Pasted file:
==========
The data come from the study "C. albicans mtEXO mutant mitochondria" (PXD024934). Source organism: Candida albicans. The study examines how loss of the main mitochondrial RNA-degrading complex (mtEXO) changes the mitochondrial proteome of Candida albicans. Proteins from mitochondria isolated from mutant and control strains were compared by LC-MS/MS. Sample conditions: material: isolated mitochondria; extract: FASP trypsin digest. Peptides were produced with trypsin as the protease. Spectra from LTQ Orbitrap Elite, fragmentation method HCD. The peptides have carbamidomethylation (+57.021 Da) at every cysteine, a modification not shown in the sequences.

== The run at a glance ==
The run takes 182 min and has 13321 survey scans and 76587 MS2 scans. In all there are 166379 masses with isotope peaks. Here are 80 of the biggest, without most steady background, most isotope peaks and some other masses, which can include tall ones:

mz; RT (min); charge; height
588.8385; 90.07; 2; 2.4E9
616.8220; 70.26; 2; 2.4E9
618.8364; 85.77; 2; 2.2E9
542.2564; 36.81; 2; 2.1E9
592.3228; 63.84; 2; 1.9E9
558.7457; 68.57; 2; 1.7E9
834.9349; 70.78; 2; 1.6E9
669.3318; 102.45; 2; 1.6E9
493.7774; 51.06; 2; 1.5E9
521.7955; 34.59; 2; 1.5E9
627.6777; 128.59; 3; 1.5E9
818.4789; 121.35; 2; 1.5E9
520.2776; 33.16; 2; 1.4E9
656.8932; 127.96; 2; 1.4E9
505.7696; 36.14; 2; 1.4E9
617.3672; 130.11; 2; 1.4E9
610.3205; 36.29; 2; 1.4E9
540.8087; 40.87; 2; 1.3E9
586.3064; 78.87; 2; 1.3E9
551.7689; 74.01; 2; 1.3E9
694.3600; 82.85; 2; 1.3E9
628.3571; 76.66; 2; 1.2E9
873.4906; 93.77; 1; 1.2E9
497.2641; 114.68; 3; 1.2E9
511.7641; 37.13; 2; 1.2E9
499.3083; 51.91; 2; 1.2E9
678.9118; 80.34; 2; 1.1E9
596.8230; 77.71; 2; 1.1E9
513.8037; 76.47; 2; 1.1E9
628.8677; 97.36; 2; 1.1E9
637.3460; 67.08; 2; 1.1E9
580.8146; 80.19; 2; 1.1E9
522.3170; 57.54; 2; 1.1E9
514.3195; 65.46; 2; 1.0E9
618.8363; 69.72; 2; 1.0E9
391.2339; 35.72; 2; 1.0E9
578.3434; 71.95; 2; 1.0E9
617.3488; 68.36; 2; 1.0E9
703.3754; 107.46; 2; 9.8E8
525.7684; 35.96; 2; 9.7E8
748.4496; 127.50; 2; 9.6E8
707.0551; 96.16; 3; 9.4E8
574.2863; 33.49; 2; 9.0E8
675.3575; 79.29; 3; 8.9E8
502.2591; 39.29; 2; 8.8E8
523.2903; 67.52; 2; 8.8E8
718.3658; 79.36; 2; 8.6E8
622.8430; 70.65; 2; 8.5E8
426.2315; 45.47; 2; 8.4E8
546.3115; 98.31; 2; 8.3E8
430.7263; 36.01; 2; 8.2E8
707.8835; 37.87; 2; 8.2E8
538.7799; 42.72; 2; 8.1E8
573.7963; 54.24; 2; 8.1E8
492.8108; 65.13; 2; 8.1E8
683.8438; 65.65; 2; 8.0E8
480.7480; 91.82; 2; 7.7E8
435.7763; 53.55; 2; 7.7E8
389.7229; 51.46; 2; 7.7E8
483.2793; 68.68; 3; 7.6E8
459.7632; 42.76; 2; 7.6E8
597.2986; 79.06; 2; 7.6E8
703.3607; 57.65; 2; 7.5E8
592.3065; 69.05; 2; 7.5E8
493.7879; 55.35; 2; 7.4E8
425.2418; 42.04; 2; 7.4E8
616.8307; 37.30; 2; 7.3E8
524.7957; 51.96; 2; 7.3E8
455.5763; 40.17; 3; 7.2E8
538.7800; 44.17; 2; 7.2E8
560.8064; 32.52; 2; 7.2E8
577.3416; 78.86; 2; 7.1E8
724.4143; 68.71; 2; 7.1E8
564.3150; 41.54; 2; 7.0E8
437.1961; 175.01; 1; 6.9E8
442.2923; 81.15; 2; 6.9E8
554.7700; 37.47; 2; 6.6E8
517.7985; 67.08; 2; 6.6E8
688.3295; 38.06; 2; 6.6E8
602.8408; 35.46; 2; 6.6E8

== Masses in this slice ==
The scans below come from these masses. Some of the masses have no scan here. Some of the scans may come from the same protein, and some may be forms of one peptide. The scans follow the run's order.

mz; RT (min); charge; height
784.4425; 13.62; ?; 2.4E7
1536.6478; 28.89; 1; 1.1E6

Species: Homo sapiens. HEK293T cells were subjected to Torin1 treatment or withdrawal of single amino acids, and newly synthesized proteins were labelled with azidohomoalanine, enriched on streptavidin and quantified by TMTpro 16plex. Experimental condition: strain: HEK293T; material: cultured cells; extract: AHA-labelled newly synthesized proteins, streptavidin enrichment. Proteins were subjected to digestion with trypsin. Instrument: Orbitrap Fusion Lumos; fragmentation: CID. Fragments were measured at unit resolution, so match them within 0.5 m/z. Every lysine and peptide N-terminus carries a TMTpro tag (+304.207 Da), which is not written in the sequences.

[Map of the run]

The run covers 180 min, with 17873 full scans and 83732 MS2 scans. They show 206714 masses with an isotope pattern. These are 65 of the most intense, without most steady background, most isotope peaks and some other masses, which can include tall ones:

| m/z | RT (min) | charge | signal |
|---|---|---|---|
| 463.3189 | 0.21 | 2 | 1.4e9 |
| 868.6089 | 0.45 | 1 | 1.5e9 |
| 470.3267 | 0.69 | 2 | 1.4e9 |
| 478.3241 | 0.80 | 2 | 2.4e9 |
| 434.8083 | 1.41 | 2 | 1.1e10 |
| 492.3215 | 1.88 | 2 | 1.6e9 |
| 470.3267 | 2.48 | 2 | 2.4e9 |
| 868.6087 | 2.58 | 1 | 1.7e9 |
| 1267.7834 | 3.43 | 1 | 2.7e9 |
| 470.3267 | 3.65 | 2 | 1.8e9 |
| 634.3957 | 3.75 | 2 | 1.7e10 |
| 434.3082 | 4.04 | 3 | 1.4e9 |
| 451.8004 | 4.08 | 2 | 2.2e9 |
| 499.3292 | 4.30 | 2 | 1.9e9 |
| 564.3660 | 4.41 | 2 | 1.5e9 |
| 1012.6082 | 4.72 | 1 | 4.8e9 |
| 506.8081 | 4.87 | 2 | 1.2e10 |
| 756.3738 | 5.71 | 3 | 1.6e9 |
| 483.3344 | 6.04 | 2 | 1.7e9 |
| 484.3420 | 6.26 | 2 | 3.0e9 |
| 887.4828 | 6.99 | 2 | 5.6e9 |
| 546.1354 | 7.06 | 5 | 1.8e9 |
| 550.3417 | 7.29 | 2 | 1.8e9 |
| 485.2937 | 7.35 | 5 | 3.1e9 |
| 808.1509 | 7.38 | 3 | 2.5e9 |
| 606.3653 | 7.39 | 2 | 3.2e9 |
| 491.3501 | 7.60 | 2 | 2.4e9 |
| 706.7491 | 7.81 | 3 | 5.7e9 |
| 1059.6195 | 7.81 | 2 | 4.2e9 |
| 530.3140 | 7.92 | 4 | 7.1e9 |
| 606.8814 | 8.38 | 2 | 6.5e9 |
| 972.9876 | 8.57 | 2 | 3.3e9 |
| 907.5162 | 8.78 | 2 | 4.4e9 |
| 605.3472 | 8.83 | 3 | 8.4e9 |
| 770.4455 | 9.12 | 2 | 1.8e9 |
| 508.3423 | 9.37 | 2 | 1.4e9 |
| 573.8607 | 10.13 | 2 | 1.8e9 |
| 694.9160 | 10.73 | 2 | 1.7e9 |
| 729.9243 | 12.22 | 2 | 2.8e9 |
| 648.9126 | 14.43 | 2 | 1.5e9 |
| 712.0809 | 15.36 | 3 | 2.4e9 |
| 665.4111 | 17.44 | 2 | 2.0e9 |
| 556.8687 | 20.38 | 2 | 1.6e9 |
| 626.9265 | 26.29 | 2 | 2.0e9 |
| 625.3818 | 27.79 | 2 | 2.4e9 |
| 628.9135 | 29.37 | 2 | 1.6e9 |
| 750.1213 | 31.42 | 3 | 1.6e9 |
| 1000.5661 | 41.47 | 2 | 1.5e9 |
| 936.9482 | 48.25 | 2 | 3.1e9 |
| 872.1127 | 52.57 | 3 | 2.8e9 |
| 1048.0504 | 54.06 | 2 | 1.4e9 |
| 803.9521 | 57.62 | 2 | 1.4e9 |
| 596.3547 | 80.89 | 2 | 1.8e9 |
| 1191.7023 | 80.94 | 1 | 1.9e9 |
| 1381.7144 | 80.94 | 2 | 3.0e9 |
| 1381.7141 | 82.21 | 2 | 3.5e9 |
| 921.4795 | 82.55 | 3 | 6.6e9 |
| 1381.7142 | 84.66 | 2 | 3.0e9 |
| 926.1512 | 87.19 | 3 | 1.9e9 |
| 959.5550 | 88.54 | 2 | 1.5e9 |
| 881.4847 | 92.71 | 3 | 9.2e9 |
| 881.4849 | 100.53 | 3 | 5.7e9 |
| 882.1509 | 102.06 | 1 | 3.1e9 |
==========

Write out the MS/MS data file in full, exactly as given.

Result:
The data come from the study "C. albicans mtEXO mutant mitochondria" (PXD024934). Source organism: Candida albicans. The study examines how loss of the main mitochondrial RNA-degrading complex (mtEXO) changes the mitochondrial proteome of Candida albicans. Proteins from mitochondria isolated from mutant and control strains were compared by LC-MS/MS. Sample conditions: material: isolated mitochondria; extract: FASP trypsin digest. Peptides were produced with trypsin as the protease. Spectra from LTQ Orbitrap Elite, fragmentation method HCD. The peptides have carbamidomethylation (+57.021 Da) at every cysteine, a modification not shown in the sequences.

== The run at a glance ==
The run takes 182 min and has 13321 survey scans and 76587 MS2 scans. In all there are 166379 masses with isotope peaks. Here are 80 of the biggest, without most steady background, most isotope peaks and some other masses, which can include tall ones:

mz; RT (min); charge; height
588.8385; 90.07; 2; 2.4E9
616.8220; 70.26; 2; 2.4E9
618.8364; 85.77; 2; 2.2E9
542.2564; 36.81; 2; 2.1E9
592.3228; 63.84; 2; 1.9E9
558.7457; 68.57; 2; 1.7E9
834.9349; 70.78; 2; 1.6E9
669.3318; 102.45; 2; 1.6E9
493.7774; 51.06; 2; 1.5E9
521.7955; 34.59; 2; 1.5E9
627.6777; 128.59; 3; 1.5E9
818.4789; 121.35; 2; 1.5E9
520.2776; 33.16; 2; 1.4E9
656.8932; 127.96; 2; 1.4E9
505.7696; 36.14; 2; 1.4E9
617.3672; 130.11; 2; 1.4E9
610.3205; 36.29; 2; 1.4E9
540.8087; 40.87; 2; 1.3E9
586.3064; 78.87; 2; 1.3E9
551.7689; 74.01; 2; 1.3E9
694.3600; 82.85; 2; 1.3E9
628.3571; 76.66; 2; 1.2E9
873.4906; 93.77; 1; 1.2E9
497.2641; 114.68; 3; 1.2E9
511.7641; 37.13; 2; 1.2E9
499.3083; 51.91; 2; 1.2E9
678.9118; 80.34; 2; 1.1E9
596.8230; 77.71; 2; 1.1E9
513.8037; 76.47; 2; 1.1E9
628.8677; 97.36; 2; 1.1E9
637.3460; 67.08; 2; 1.1E9
580.8146; 80.19; 2; 1.1E9
522.3170; 57.54; 2; 1.1E9
514.3195; 65.46; 2; 1.0E9
618.8363; 69.72; 2; 1.0E9
391.2339; 35.72; 2; 1.0E9
578.3434; 71.95; 2; 1.0E9
617.3488; 68.36; 2; 1.0E9
703.3754; 107.46; 2; 9.8E8
525.7684; 35.96; 2; 9.7E8
748.4496; 127.50; 2; 9.6E8
707.0551; 96.16; 3; 9.4E8
574.2863; 33.49; 2; 9.0E8
675.3575; 79.29; 3; 8.9E8
502.2591; 39.29; 2; 8.8E8
523.2903; 67.52; 2; 8.8E8
718.3658; 79.36; 2; 8.6E8
622.8430; 70.65; 2; 8.5E8
426.2315; 45.47; 2; 8.4E8
546.3115; 98.31; 2; 8.3E8
430.7263; 36.01; 2; 8.2E8
707.8835; 37.87; 2; 8.2E8
538.7799; 42.72; 2; 8.1E8
573.7963; 54.24; 2; 8.1E8
492.8108; 65.13; 2; 8.1E8
683.8438; 65.65; 2; 8.0E8
480.7480; 91.82; 2; 7.7E8
435.7763; 53.55; 2; 7.7E8
389.7229; 51.46; 2; 7.7E8
483.2793; 68.68; 3; 7.6E8
459.7632; 42.76; 2; 7.6E8
597.2986; 79.06; 2; 7.6E8
703.3607; 57.65; 2; 7.5E8
592.3065; 69.05; 2; 7.5E8
493.7879; 55.35; 2; 7.4E8
425.2418; 42.04; 2; 7.4E8
616.8307; 37.30; 2; 7.3E8
524.7957; 51.96; 2; 7.3E8
455.5763; 40.17; 3; 7.2E8
538.7800; 44.17; 2; 7.2E8
560.8064; 32.52; 2; 7.2E8
577.3416; 78.86; 2; 7.1E8
724.4143; 68.71; 2; 7.1E8
564.3150; 41.54; 2; 7.0E8
437.1961; 175.01; 1; 6.9E8
442.2923; 81.15; 2; 6.9E8
554.7700; 37.47; 2; 6.6E8
517.7985; 67.08; 2; 6.6E8
688.3295; 38.06; 2; 6.6E8
602.8408; 35.46; 2; 6.6E8

== Masses in this slice ==
The scans below come from these masses. Some of the masses have no scan here. Some of the scans may come from the same protein, and some may be forms of one peptide. The scans follow the run's order.

mz; RT (min); charge; height
784.4425; 13.62; ?; 2.4E7
1536.6478; 28.89; 1; 1.1E6

Species: Homo sapiens. HEK293T cells were subjected to Torin1 treatment or withdrawal of single amino acids, and newly synthesized proteins were labelled with azidohomoalanine, enriched on streptavidin and quantified by TMTpro 16plex. Experimental condition: strain: HEK293T; material: cultured cells; extract: AHA-labelled newly synthesized proteins, streptavidin enrichment. Proteins were subjected to digestion with trypsin. Instrument: Orbitrap Fusion Lumos; fragmentation: CID. Fragments were measured at unit resolution, so match them within 0.5 m/z. Every lysine and peptide N-terminus carries a TMTpro tag (+304.207 Da), which is not written in the sequences.

[Map of the run]

The run covers 180 min, with 17873 full scans and 83732 MS2 scans. They show 206714 masses with an isotope pattern. These are 65 of the most intense, without most steady background, most isotope peaks and some other masses, which can include tall ones:

| m/z | RT (min) | charge | signal |
|---|---|---|---|
| 463.3189 | 0.21 | 2 | 1.4e9 |
| 868.6089 | 0.45 | 1 | 1.5e9 |
| 470.3267 | 0.69 | 2 | 1.4e9 |
| 478.3241 | 0.80 | 2 | 2.4e9 |
| 434.8083 | 1.41 | 2 | 1.1e10 |
| 492.3215 | 1.88 | 2 | 1.6e9 |
| 470.3267 | 2.48 | 2 | 2.4e9 |
| 868.6087 | 2.58 | 1 | 1.7e9 |
| 1267.7834 | 3.43 | 1 | 2.7e9 |
| 470.3267 | 3.65 | 2 | 1.8e9 |
| 634.3957 | 3.75 | 2 | 1.7e10 |
| 434.3082 | 4.04 | 3 | 1.4e9 |
| 451.8004 | 4.08 | 2 | 2.2e9 |
| 499.3292 | 4.30 | 2 | 1.9e9 |
| 564.3660 | 4.41 | 2 | 1.5e9 |
| 1012.6082 | 4.72 | 1 | 4.8e9 |
| 506.8081 | 4.87 | 2 | 1.2e10 |
| 756.3738 | 5.71 | 3 | 1.6e9 |
| 483.3344 | 6.04 | 2 | 1.7e9 |
| 484.3420 | 6.26 | 2 | 3.0e9 |
| 887.4828 | 6.99 | 2 | 5.6e9 |
| 546.1354 | 7.06 | 5 | 1.8e9 |
| 550.3417 | 7.29 | 2 | 1.8e9 |
| 485.2937 | 7.35 | 5 | 3.1e9 |
| 808.1509 | 7.38 | 3 | 2.5e9 |
| 606.3653 | 7.39 | 2 | 3.2e9 |
| 491.3501 | 7.60 | 2 | 2.4e9 |
| 706.7491 | 7.81 | 3 | 5.7e9 |
| 1059.6195 | 7.81 | 2 | 4.2e9 |
| 530.3140 | 7.92 | 4 | 7.1e9 |
| 606.8814 | 8.38 | 2 | 6.5e9 |
| 972.9876 | 8.57 | 2 | 3.3e9 |
| 907.5162 | 8.78 | 2 | 4.4e9 |
| 605.3472 | 8.83 | 3 | 8.4e9 |
| 770.4455 | 9.12 | 2 | 1.8e9 |
| 508.3423 | 9.37 | 2 | 1.4e9 |
| 573.8607 | 10.13 | 2 | 1.8e9 |
| 694.9160 | 10.73 | 2 | 1.7e9 |
| 729.9243 | 12.22 | 2 | 2.8e9 |
| 648.9126 | 14.43 | 2 | 1.5e9 |
| 712.0809 | 15.36 | 3 | 2.4e9 |
| 665.4111 | 17.44 | 2 | 2.0e9 |
| 556.8687 | 20.38 | 2 | 1.6e9 |
| 626.9265 | 26.29 | 2 | 2.0e9 |
| 625.3818 | 27.79 | 2 | 2.4e9 |
| 628.9135 | 29.37 | 2 | 1.6e9 |
| 750.1213 | 31.42 | 3 | 1.6e9 |
| 1000.5661 | 41.47 | 2 | 1.5e9 |
| 936.9482 | 48.25 | 2 | 3.1e9 |
| 872.1127 | 52.57 | 3 | 2.8e9 |
| 1048.0504 | 54.06 | 2 | 1.4e9 |
| 803.9521 | 57.62 | 2 | 1.4e9 |
| 596.3547 | 80.89 | 2 | 1.8e9 |
| 1191.7023 | 80.94 | 1 | 1.9e9 |
| 1381.7144 | 80.94 | 2 | 3.0e9 |
| 1381.7141 | 82.21 | 2 | 3.5e9 |
| 921.4795 | 82.55 | 3 | 6.6e9 |
| 1381.7142 | 84.66 | 2 | 3.0e9 |
| 926.1512 | 87.19 | 3 | 1.9e9 |
| 959.5550 | 88.54 | 2 | 1.5e9 |
| 881.4847 | 92.71 | 3 | 9.2e9 |
| 881.4849 | 100.53 | 3 | 5.7e9 |
| 882.1509 | 102.06 | 1 | 3.1e9 |